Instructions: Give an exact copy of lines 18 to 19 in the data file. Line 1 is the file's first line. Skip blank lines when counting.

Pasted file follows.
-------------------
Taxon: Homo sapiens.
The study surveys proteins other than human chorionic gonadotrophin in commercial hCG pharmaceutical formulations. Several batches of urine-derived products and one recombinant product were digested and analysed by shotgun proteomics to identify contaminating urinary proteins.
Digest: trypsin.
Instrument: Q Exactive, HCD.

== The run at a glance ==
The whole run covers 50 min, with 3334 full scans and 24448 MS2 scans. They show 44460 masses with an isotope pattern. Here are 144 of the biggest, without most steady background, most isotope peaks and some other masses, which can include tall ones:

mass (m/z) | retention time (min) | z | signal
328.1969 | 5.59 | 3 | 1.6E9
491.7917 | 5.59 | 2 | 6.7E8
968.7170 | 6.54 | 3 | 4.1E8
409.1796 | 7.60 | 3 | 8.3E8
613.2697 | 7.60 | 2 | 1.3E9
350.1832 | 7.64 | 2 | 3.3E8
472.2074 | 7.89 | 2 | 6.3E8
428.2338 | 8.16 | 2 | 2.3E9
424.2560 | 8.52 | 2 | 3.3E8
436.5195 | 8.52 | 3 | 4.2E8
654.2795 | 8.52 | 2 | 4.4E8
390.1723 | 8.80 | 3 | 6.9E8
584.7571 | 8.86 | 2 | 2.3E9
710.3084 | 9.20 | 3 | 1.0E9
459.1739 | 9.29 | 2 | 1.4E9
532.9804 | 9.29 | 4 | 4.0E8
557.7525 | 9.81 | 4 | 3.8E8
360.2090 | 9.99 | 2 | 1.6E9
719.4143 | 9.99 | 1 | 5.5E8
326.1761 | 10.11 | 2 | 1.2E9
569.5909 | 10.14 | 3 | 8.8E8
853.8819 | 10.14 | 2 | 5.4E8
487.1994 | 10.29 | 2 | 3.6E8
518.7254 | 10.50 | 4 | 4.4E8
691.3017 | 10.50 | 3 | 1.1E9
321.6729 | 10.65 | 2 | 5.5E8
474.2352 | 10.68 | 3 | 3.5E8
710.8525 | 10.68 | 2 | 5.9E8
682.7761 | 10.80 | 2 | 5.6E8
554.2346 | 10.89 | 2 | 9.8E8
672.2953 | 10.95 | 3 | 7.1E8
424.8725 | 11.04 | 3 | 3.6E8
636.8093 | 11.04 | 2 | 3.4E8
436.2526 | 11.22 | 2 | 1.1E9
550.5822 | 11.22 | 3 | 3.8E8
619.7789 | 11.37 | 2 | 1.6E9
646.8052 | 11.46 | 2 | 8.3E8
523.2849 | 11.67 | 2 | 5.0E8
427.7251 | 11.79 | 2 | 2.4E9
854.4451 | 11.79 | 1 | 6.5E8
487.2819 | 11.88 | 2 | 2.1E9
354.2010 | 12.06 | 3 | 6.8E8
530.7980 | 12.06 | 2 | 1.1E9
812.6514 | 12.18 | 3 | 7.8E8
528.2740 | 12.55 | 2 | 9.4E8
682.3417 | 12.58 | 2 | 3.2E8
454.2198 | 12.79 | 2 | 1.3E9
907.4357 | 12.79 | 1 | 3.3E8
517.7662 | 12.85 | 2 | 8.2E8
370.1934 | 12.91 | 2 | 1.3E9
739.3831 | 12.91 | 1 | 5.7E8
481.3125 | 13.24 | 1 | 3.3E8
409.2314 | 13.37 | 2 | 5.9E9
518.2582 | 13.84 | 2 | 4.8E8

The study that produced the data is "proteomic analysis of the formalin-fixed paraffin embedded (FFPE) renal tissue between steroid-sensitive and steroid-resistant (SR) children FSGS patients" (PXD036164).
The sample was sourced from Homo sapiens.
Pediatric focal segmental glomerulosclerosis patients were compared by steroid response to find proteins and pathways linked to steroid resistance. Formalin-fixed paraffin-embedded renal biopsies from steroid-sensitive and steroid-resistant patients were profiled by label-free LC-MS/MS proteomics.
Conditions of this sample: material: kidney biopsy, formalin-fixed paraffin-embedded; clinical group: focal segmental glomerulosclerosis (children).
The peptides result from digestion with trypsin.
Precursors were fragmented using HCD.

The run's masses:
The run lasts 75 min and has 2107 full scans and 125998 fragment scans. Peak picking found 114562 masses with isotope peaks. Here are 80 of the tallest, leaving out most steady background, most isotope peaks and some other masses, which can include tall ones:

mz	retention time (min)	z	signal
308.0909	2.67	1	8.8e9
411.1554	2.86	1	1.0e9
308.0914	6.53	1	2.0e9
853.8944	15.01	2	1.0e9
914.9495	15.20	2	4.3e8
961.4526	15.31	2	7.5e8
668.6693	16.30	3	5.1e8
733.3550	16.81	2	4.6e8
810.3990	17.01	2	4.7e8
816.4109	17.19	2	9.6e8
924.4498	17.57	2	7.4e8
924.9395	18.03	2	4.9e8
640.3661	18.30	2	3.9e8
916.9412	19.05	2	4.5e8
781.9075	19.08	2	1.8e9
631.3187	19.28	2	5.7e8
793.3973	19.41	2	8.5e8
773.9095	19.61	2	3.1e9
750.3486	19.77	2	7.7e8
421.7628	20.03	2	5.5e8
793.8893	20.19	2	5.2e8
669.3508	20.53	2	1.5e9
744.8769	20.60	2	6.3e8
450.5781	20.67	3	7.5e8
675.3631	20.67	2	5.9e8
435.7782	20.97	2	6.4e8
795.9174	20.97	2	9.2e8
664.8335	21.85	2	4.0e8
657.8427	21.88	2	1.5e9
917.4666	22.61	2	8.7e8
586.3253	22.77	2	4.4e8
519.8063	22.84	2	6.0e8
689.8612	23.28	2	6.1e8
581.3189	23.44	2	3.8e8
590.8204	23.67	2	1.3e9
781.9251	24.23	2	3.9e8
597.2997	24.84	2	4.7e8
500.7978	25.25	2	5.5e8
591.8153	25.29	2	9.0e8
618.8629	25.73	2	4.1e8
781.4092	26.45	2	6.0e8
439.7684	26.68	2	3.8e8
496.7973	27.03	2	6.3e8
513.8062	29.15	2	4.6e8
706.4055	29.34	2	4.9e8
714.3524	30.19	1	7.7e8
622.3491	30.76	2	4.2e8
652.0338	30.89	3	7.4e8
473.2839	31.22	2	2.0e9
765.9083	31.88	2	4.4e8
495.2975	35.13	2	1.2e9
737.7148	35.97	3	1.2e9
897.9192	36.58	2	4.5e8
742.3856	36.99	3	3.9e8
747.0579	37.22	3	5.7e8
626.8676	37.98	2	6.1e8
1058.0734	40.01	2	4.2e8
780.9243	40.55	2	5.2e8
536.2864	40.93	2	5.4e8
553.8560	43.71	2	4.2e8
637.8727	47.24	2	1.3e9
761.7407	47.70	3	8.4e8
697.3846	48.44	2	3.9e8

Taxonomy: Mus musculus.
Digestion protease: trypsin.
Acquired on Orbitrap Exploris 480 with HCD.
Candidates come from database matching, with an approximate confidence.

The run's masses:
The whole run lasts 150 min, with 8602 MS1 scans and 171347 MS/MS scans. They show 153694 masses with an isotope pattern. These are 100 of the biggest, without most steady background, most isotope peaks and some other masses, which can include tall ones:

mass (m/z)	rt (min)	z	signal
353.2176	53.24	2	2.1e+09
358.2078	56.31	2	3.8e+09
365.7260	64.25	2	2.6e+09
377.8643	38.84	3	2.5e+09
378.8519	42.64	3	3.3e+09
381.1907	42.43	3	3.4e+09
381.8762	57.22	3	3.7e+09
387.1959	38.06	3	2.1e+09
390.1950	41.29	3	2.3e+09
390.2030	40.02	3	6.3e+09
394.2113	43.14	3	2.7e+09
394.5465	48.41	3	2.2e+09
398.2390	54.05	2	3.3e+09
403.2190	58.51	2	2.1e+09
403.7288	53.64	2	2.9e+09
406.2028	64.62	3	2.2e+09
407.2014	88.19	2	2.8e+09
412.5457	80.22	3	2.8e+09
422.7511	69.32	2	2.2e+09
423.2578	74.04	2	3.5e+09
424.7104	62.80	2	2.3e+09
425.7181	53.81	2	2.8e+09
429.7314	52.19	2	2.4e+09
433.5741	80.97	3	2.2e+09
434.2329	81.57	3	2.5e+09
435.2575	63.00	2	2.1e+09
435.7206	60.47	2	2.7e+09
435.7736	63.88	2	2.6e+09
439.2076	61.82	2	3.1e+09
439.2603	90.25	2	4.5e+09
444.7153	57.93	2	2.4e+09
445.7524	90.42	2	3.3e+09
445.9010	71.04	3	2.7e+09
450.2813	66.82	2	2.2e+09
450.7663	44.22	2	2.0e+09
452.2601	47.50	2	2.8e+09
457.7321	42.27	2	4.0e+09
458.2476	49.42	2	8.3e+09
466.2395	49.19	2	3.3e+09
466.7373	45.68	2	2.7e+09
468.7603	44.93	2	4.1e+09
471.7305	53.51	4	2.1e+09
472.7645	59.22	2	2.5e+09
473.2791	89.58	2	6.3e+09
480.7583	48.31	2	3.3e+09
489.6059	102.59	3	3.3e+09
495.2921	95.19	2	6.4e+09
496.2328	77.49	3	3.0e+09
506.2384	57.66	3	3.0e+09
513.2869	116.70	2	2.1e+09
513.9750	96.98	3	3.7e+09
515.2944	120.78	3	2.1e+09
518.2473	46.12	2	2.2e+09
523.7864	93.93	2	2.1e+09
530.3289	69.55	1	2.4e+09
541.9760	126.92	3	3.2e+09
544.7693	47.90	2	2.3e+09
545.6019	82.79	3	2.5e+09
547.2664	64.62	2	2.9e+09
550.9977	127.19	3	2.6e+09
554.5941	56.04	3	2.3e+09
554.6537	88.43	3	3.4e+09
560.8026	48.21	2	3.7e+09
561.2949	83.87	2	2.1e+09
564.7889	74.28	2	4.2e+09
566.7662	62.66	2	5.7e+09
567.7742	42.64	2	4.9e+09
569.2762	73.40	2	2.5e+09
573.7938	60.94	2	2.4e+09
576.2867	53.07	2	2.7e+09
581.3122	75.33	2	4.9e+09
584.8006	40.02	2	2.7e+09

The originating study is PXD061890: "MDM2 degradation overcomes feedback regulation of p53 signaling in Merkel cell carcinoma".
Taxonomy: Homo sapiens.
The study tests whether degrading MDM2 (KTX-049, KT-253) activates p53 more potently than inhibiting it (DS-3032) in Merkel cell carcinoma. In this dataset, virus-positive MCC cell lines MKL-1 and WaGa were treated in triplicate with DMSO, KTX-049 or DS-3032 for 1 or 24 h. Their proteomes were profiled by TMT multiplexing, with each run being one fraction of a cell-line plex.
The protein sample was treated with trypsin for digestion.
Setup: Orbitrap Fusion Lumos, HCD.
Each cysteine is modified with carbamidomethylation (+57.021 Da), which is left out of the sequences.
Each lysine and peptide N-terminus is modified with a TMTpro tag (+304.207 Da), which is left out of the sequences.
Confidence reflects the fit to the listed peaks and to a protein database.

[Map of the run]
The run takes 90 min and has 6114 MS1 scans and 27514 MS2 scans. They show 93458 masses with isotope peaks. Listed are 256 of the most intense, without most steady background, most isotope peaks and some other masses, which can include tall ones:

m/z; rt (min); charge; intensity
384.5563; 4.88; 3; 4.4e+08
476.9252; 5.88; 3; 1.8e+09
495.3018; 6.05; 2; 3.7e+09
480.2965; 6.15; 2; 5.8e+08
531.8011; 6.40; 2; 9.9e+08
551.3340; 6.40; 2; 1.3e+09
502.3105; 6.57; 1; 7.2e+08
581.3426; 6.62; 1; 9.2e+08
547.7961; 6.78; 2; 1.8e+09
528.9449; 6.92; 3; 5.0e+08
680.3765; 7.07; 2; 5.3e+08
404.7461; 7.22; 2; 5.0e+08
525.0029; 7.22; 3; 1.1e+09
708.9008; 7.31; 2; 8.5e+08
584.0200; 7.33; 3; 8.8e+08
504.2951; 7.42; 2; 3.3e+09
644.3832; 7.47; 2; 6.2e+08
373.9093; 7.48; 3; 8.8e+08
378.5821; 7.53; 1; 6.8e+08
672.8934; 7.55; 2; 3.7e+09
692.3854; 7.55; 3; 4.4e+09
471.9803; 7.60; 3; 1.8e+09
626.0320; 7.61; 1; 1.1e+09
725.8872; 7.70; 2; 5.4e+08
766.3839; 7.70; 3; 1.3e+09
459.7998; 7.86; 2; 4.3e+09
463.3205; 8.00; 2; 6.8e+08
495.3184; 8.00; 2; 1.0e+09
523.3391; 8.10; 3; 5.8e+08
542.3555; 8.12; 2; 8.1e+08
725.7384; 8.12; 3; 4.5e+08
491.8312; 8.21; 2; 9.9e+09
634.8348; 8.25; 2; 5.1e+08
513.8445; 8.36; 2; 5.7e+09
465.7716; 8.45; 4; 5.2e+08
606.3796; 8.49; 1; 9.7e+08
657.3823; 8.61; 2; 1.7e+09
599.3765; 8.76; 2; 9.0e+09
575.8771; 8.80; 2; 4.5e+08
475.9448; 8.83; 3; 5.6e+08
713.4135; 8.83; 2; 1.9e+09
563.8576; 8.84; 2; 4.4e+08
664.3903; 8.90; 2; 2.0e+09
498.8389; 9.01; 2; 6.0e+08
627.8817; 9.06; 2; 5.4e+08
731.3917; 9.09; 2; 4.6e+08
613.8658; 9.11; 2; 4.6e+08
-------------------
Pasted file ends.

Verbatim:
654.2795 | 8.52 | 2 | 4.4E8
390.1723 | 8.80 | 3 | 6.9E8